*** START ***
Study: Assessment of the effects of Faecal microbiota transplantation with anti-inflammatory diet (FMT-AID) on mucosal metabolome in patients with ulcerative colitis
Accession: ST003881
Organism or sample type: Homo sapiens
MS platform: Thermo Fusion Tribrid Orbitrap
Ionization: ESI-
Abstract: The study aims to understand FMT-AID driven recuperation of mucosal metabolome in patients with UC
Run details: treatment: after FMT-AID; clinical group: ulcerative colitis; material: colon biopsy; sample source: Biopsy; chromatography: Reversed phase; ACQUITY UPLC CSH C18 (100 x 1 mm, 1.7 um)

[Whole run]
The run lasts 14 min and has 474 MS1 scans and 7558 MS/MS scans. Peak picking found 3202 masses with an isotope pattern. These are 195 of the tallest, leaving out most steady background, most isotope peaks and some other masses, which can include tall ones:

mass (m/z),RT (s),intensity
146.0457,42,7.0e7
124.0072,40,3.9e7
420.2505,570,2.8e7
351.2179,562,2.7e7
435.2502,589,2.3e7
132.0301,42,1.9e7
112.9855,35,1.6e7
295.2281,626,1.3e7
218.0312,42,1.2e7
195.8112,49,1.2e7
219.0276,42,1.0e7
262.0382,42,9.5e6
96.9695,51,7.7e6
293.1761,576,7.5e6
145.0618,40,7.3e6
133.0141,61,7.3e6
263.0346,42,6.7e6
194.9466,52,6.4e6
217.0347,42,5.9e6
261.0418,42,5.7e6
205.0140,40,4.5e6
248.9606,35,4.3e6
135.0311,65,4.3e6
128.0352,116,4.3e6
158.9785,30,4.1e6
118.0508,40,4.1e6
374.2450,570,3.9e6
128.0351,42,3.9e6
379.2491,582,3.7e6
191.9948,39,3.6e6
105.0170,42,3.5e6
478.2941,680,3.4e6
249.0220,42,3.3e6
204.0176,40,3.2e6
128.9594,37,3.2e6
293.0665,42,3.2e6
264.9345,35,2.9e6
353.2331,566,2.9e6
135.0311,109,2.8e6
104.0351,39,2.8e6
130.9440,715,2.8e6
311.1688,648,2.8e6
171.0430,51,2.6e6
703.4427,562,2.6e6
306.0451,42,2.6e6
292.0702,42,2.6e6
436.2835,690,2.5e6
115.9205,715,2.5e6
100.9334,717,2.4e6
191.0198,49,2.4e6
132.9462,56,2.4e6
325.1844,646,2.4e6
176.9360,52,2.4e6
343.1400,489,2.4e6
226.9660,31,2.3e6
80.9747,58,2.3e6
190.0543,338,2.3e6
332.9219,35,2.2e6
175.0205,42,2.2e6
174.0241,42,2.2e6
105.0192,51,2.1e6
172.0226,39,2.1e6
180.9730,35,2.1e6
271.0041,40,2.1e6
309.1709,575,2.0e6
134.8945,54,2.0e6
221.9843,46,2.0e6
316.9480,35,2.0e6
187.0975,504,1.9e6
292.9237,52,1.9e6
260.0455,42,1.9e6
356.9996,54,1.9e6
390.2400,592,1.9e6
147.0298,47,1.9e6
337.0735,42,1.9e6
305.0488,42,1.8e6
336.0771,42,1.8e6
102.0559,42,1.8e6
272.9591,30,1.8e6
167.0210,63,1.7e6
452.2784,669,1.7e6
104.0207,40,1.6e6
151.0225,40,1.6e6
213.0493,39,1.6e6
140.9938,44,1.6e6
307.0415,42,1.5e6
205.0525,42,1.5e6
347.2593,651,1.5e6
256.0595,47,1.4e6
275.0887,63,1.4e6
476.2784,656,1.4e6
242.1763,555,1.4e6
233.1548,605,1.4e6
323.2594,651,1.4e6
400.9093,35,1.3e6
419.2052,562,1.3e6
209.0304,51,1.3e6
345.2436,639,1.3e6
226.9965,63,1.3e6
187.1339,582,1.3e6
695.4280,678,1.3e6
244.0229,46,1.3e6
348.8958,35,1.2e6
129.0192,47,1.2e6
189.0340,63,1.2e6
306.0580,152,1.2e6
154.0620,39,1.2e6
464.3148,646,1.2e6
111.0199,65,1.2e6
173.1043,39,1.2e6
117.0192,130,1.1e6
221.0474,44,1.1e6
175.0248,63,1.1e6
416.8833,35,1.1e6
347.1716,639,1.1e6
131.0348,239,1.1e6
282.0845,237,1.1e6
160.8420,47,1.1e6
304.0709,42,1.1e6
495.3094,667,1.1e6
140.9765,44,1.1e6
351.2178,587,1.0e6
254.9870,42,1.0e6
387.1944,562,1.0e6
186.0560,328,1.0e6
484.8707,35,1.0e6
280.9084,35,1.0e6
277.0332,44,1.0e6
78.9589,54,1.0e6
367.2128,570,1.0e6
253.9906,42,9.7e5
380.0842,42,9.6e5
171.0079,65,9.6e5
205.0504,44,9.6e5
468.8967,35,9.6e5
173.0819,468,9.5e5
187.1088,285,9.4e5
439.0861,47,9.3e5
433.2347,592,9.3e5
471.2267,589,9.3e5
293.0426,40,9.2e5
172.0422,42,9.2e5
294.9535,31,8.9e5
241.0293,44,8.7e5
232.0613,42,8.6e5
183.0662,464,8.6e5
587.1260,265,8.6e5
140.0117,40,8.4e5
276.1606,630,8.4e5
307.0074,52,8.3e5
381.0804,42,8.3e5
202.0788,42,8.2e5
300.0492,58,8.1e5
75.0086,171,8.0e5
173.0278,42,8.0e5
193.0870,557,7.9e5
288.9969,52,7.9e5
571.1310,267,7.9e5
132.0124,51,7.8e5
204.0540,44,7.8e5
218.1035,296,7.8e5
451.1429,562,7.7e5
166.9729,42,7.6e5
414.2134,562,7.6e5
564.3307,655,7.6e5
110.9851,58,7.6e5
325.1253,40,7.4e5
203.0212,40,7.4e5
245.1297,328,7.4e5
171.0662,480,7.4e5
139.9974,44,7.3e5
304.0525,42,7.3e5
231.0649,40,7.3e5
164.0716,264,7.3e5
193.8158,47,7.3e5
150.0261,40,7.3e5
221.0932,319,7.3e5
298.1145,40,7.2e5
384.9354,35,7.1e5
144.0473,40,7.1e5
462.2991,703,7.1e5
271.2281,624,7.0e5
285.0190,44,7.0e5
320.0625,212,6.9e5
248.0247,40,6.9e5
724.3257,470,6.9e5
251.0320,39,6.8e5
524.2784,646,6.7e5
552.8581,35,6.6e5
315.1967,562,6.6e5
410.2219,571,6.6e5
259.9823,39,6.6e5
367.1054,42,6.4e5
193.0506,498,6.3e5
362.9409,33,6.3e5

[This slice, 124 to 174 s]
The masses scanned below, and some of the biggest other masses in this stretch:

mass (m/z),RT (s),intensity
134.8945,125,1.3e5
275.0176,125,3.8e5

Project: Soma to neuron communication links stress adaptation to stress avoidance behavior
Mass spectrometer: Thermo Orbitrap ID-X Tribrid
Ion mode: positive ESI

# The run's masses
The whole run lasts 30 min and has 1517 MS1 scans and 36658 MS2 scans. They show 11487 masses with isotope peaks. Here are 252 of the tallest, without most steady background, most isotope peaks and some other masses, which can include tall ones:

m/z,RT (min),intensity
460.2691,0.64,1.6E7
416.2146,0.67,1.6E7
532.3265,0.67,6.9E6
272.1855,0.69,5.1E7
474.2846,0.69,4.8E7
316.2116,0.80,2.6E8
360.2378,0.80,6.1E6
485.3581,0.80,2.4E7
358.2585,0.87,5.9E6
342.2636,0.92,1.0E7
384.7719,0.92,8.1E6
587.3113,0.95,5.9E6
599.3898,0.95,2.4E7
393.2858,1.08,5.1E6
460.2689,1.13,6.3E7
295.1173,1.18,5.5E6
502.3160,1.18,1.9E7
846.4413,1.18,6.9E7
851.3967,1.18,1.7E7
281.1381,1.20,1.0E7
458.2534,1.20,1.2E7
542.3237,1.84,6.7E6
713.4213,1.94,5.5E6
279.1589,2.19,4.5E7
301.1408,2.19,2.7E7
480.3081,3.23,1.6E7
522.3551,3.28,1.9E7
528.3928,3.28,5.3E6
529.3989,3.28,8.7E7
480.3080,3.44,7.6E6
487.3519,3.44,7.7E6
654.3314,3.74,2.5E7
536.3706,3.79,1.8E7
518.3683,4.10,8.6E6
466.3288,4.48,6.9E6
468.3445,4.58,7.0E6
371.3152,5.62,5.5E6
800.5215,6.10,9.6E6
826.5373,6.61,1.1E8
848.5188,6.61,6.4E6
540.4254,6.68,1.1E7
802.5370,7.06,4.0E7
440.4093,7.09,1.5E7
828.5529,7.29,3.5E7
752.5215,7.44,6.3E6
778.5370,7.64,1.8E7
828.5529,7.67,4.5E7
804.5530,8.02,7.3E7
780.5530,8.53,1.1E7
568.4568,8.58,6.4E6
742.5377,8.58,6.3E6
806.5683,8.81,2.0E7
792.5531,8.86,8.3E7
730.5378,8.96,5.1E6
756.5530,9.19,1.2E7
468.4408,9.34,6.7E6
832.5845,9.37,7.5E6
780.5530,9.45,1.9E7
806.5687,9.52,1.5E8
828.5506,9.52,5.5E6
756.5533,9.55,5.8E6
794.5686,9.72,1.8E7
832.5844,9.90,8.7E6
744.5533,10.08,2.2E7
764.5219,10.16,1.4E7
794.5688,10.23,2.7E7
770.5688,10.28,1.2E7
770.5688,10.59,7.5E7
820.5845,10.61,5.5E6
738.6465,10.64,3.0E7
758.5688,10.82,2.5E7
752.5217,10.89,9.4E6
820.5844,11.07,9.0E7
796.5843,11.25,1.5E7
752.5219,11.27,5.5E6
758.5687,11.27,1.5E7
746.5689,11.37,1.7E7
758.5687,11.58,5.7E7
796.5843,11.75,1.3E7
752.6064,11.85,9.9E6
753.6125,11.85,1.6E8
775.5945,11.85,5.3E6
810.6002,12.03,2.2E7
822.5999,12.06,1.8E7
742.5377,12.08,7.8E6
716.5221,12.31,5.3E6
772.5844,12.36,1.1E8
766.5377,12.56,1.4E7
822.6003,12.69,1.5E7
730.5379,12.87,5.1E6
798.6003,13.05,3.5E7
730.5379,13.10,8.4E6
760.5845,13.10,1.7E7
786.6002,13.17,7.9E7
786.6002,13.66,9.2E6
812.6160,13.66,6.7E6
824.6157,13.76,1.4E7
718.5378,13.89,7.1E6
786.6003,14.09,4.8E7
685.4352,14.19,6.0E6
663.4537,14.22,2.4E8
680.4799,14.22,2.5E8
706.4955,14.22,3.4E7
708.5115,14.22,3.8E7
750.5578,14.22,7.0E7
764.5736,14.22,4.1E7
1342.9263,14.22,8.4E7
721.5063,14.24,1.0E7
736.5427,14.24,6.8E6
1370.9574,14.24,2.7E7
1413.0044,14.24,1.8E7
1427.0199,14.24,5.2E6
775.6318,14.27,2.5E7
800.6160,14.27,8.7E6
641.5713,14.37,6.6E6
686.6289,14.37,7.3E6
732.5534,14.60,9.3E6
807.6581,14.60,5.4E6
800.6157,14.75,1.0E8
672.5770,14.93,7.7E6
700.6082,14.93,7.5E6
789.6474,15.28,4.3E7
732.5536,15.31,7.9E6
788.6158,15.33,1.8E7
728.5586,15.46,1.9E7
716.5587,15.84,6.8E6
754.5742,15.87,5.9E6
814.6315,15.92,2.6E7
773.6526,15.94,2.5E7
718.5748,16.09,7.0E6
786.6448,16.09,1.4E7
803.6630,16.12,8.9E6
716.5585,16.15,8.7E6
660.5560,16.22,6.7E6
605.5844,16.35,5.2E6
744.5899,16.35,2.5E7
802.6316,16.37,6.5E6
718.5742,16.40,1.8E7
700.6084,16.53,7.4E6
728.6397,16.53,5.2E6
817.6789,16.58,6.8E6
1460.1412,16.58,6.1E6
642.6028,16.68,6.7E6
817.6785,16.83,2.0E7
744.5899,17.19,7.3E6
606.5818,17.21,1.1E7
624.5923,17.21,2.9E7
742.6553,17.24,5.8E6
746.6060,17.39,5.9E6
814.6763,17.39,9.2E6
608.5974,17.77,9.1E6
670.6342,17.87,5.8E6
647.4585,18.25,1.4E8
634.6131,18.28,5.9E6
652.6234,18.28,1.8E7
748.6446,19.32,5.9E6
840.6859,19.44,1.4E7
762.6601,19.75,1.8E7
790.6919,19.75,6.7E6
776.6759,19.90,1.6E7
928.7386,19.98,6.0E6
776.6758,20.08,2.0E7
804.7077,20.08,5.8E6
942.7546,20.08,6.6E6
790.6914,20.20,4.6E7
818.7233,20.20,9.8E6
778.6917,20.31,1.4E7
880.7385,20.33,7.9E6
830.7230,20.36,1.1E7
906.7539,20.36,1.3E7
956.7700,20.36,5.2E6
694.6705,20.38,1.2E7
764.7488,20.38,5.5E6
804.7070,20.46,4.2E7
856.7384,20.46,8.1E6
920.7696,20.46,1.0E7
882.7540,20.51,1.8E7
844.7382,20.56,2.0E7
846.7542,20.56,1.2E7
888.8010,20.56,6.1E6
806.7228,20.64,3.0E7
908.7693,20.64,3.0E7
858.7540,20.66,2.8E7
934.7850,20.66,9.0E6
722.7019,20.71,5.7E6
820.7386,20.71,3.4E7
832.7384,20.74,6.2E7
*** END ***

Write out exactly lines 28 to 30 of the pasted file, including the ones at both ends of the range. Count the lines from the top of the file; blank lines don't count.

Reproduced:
194.9466,52,6.4e6
217.0347,42,5.9e6
261.0418,42,5.7e6